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The world is awesome: sloths edition

Contrary to what you may think, these natives to Central and South America are neither slow nor dumb.

Sloths have a reputation.

They are known for being slow, which some people extrapolate to mean they are not so bright.

But the fact of the matter is that while they often move slowly, they are not restricted to a snail's pace.

And please, they are far from dumb. 


The deal with their pace is that they have adapted to conserve energy, which they have precious little of, and to avoid predators.

In the wild in Central and South America, where they're from, sloths live in trees and eat only plants. Therefore they don't consume a lot of energy-enhancing protein and they need to be wise about when and how they expend their limited resources.

For more on sloths: former Senior Correspondent Alex Leff and current Americas editor breaks it down for us.

Sloths usually move at a pace of about one foot per minute, but they can move faster when necessary — like when another sloth provokes them or when they decide they don't like a zookeeper.

They can move at a pace of about 15 feet per minute, it just has to be worth it.

A baby Hoffmann's two-toed sloth at the Sloth Sanctuary in Penshurt, Costa Rica, Aug. 31, 2012. (Rodrigo Arangua/AFP/GettyImages)

A brown-throated sloth at the Sloth Sanctuary in Penshurt, Costa Rica, Aug. 31, 2012. (Rodrigo Arangua/AFP/GettyImages)

The fact that sloths have low energy and for the most part move slowly leaves them vulnerable to prey, particularly eagles, which can swoop down and pluck a sleepy sloth right off a branch.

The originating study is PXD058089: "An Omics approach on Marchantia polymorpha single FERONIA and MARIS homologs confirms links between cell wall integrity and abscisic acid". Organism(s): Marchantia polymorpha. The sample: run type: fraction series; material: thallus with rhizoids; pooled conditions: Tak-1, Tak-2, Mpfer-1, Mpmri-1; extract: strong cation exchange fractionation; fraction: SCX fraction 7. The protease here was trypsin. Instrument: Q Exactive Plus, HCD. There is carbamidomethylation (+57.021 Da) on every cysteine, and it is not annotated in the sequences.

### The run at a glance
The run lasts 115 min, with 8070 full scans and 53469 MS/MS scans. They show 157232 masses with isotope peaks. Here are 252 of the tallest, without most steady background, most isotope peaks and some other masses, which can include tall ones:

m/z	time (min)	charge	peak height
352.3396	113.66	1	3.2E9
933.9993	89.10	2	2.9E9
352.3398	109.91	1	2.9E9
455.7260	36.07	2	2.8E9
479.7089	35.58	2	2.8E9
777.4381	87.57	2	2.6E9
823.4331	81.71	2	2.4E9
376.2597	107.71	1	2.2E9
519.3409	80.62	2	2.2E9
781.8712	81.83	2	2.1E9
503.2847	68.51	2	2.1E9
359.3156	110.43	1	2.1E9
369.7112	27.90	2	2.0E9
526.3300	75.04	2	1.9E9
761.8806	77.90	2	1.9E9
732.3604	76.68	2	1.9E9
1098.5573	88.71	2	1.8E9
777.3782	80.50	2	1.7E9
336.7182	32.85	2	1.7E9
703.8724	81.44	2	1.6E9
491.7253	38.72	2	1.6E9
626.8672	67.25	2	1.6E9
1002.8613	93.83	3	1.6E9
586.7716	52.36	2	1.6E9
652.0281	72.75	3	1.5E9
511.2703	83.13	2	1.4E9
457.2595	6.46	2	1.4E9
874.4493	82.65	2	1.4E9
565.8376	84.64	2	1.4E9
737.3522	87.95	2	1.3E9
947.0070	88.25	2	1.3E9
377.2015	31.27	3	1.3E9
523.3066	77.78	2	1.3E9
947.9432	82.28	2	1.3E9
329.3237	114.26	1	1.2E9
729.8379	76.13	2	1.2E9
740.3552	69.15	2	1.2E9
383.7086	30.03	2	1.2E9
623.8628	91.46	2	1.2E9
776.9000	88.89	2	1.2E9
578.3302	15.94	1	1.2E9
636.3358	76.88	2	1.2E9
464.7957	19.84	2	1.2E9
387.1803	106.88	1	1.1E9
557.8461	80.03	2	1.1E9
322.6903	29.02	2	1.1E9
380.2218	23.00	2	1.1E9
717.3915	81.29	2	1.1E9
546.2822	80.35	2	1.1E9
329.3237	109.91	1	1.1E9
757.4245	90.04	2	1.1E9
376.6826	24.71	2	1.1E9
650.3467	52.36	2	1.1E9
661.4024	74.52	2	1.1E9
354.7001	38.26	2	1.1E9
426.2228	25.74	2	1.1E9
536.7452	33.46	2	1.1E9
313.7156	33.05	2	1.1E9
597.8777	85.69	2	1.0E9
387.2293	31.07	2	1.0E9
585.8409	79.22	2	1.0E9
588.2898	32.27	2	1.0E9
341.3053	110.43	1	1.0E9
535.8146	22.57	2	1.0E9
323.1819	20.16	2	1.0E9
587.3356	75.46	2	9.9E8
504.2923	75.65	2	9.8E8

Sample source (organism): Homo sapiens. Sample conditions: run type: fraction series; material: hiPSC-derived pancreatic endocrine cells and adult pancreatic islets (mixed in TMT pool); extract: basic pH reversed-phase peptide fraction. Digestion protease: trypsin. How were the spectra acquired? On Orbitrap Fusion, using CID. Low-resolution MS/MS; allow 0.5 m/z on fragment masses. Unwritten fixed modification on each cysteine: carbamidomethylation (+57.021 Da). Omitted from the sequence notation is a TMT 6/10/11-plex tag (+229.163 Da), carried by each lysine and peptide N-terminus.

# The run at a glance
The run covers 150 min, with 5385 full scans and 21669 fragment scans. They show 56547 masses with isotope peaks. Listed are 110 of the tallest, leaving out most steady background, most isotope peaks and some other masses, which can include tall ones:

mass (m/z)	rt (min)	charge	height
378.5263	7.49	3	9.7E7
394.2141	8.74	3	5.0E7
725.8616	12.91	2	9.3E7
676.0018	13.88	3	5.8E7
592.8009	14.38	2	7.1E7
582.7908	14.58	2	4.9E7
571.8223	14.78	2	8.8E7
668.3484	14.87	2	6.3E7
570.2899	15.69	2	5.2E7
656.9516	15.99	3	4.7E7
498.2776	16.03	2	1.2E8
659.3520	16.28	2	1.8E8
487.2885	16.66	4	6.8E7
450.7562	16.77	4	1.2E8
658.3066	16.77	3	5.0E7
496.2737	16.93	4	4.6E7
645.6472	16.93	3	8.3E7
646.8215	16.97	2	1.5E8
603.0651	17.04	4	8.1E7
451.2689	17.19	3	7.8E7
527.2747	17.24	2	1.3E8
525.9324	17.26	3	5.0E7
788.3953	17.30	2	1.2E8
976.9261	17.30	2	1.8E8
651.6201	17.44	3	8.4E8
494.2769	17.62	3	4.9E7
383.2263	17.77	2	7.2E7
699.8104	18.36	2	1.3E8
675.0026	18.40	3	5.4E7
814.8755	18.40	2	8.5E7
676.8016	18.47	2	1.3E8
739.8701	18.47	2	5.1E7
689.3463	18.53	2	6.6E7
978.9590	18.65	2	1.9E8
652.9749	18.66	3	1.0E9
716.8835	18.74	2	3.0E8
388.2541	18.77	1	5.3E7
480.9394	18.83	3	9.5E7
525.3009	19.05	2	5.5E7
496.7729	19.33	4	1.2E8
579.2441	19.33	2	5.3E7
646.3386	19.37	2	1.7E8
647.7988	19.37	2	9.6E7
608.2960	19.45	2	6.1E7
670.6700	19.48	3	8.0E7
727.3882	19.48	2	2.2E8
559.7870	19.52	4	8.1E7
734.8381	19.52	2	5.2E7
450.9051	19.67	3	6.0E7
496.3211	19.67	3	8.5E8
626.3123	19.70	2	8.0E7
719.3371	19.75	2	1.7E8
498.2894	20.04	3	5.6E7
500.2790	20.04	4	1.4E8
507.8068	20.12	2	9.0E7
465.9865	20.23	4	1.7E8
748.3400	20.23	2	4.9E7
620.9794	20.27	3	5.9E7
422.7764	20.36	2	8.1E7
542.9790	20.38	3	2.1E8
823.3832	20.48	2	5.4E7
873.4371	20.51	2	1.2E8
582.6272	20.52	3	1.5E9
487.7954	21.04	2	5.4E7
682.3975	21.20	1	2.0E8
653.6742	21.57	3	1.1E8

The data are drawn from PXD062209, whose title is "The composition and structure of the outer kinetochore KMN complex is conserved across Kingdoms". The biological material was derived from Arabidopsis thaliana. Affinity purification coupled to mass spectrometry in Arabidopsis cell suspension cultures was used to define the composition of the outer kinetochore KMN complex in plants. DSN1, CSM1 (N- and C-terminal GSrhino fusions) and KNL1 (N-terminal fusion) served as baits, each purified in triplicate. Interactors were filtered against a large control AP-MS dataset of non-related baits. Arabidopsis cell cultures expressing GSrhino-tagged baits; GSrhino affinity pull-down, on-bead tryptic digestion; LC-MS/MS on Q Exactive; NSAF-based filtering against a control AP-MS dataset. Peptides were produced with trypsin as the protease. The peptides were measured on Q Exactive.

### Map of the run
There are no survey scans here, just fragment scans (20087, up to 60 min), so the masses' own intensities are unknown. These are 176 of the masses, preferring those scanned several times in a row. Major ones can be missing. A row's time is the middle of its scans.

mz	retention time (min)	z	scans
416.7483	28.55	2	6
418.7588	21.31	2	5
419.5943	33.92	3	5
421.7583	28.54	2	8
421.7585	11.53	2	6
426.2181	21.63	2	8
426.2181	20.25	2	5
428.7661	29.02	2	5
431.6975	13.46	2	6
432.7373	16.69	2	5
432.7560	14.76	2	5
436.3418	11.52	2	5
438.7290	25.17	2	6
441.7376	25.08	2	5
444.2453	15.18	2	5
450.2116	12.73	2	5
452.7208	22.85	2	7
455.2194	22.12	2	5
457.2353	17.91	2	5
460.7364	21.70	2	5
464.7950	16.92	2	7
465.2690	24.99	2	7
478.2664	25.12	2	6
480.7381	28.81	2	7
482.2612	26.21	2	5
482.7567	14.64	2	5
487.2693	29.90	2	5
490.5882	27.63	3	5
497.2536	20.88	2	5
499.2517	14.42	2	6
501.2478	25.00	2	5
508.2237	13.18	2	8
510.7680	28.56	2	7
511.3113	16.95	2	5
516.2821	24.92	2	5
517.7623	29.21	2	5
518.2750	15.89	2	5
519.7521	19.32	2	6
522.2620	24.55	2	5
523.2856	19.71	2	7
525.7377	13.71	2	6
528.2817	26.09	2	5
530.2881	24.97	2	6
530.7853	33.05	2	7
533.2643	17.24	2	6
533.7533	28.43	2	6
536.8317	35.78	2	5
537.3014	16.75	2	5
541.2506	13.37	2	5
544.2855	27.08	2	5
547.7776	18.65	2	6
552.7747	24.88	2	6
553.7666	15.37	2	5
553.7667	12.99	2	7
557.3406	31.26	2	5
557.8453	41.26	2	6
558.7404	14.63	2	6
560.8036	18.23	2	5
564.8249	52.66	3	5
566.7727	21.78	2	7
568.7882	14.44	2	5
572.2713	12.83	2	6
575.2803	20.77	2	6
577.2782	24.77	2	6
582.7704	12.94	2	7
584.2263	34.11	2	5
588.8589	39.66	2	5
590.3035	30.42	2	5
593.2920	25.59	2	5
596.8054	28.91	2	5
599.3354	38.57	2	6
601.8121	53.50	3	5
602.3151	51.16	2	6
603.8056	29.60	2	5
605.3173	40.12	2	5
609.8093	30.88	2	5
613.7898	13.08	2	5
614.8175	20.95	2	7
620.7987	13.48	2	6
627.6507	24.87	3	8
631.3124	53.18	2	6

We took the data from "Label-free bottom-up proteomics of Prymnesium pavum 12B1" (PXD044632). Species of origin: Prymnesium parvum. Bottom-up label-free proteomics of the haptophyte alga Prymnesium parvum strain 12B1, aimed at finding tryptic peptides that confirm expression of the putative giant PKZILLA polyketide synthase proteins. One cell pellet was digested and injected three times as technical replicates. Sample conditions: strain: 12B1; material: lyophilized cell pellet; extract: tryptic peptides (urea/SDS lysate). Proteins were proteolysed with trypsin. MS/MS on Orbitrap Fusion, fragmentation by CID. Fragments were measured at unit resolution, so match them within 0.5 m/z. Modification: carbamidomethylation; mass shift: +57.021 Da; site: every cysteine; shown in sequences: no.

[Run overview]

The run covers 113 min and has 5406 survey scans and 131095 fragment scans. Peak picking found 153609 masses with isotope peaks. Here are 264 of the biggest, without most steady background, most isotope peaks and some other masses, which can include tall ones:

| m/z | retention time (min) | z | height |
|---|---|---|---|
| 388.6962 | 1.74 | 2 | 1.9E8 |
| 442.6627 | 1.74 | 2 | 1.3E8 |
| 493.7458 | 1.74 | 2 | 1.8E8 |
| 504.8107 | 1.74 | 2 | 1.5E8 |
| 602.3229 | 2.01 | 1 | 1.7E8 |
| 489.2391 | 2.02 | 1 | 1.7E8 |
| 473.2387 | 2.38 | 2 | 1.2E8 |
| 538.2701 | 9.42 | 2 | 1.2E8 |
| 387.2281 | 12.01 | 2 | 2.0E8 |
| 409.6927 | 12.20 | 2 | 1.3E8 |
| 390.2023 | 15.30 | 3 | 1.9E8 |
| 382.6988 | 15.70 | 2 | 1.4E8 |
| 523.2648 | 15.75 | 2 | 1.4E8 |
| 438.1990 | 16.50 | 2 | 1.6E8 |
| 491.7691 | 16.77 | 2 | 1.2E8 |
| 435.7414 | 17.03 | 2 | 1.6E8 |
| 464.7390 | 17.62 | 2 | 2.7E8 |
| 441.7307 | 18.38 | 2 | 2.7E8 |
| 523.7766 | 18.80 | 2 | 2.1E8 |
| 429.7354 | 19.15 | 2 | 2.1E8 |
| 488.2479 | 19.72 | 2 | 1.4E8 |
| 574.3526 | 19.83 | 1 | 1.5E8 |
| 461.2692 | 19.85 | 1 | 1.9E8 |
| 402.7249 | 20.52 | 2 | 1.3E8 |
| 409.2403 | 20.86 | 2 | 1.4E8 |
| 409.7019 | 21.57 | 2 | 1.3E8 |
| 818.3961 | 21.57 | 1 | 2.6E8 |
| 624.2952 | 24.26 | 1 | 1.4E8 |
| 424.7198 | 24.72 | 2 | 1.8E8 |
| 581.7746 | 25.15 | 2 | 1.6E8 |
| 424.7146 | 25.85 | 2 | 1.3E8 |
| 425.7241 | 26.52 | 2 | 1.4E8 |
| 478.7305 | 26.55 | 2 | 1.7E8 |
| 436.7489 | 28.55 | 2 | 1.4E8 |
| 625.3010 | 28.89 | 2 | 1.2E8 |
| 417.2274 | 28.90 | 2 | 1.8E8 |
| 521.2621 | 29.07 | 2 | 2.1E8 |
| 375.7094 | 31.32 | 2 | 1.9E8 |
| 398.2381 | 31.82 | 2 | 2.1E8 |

As Donald E. Moore, associate director of animal care at the National Zoo in Washington, DC, told BoingBoing:

"There's no real defense against something that's willing to dive bomb a tree, flip upside down and grab you off a vine. You're really better off if they just don't see you."

The sloths agree — that's why they remain still most of the time.

They are active for only about two hours a day, according to New Scientist, and they also house a slew of algae and moths in their fur. The combination of these factors allows sloths to appear as vegetation to any eagles that may be soaring about.

UN Secretary General Ban Ki-Moon makes like a sloth at the zoobotanical park of Emilio Goeldi museum in Belem, Brazil. (Mauricio Lima/AFP/GettyImages)

Eight-month-old sloth Camillo and his mother Charlotte on May 17, 2011, at the zoo in Halle, eastern Germany. (Waltraud Grubitzsch/AFP/GettyImages)

Baby Camillo yawns at the zoo in Halle. (Waltraud Grubitzsch/AFP/GettyImages)

A baby two-toed sloth yawns at the Aiunau Foundation in Caldas, Colombia, Sept. 15, 2012. (Raul Arboleda/AFP/GettyImages)

A sloth's slow metabolism also serves a helpful purpose in keeping them safe. Sloths are significantly more vulnerable to prey when they need to go to the bathroom, since they have to climb down from the trees to do so on the forest floor.

But their slow metabolism sees to it that they only need to do so about once a week, which helps keep these vulnerable times to a minimum.

A veterinarian holds a 2-month-old sloth named Bimba in the LoroParque Zoo on the Spanish Canary island of Tenerife. (Desiree Martin/AFP/GettyImages)

A volunteer plays with a brown-throated sloth at the Sloth Sanctuary in Penshurt, Costa Rica, Aug. 31, 2012. (Rodrigo Arangua/AFP/GettyImages)

A 6-week-old sloth plays with its mother, Banya, at the Budapest Zoo and Botanic Garden in the Hungarian captial, Feb. 8, 2013. (Attila Kisbenedek/AFP/GettyImages)

A worker at the Sloth Sanctuary in Penshurt, Costa Rica, holds baby sloths on Aug. 30, 2012. (Rodrigo Arangua/AFP/GettyImages)

A two-toed sloth at the London Zoo. (Peter Macdiarmid/AFP/GettyImages)

A three-toed sloth eats at the Aiunau Foundation in Caldas, Colombia, Sept. 15, 2012. (Raul Arboleda/AFP/GettyImages)

A 6-week-old sloth sleeps at the Budapest Zoo and Botanic Garden in the Hungarian captial, Feb. 8, 2013. (Attila Kisbenedek/AFP/GettyImages)

http://www.globalpost.com/wildlife/sloths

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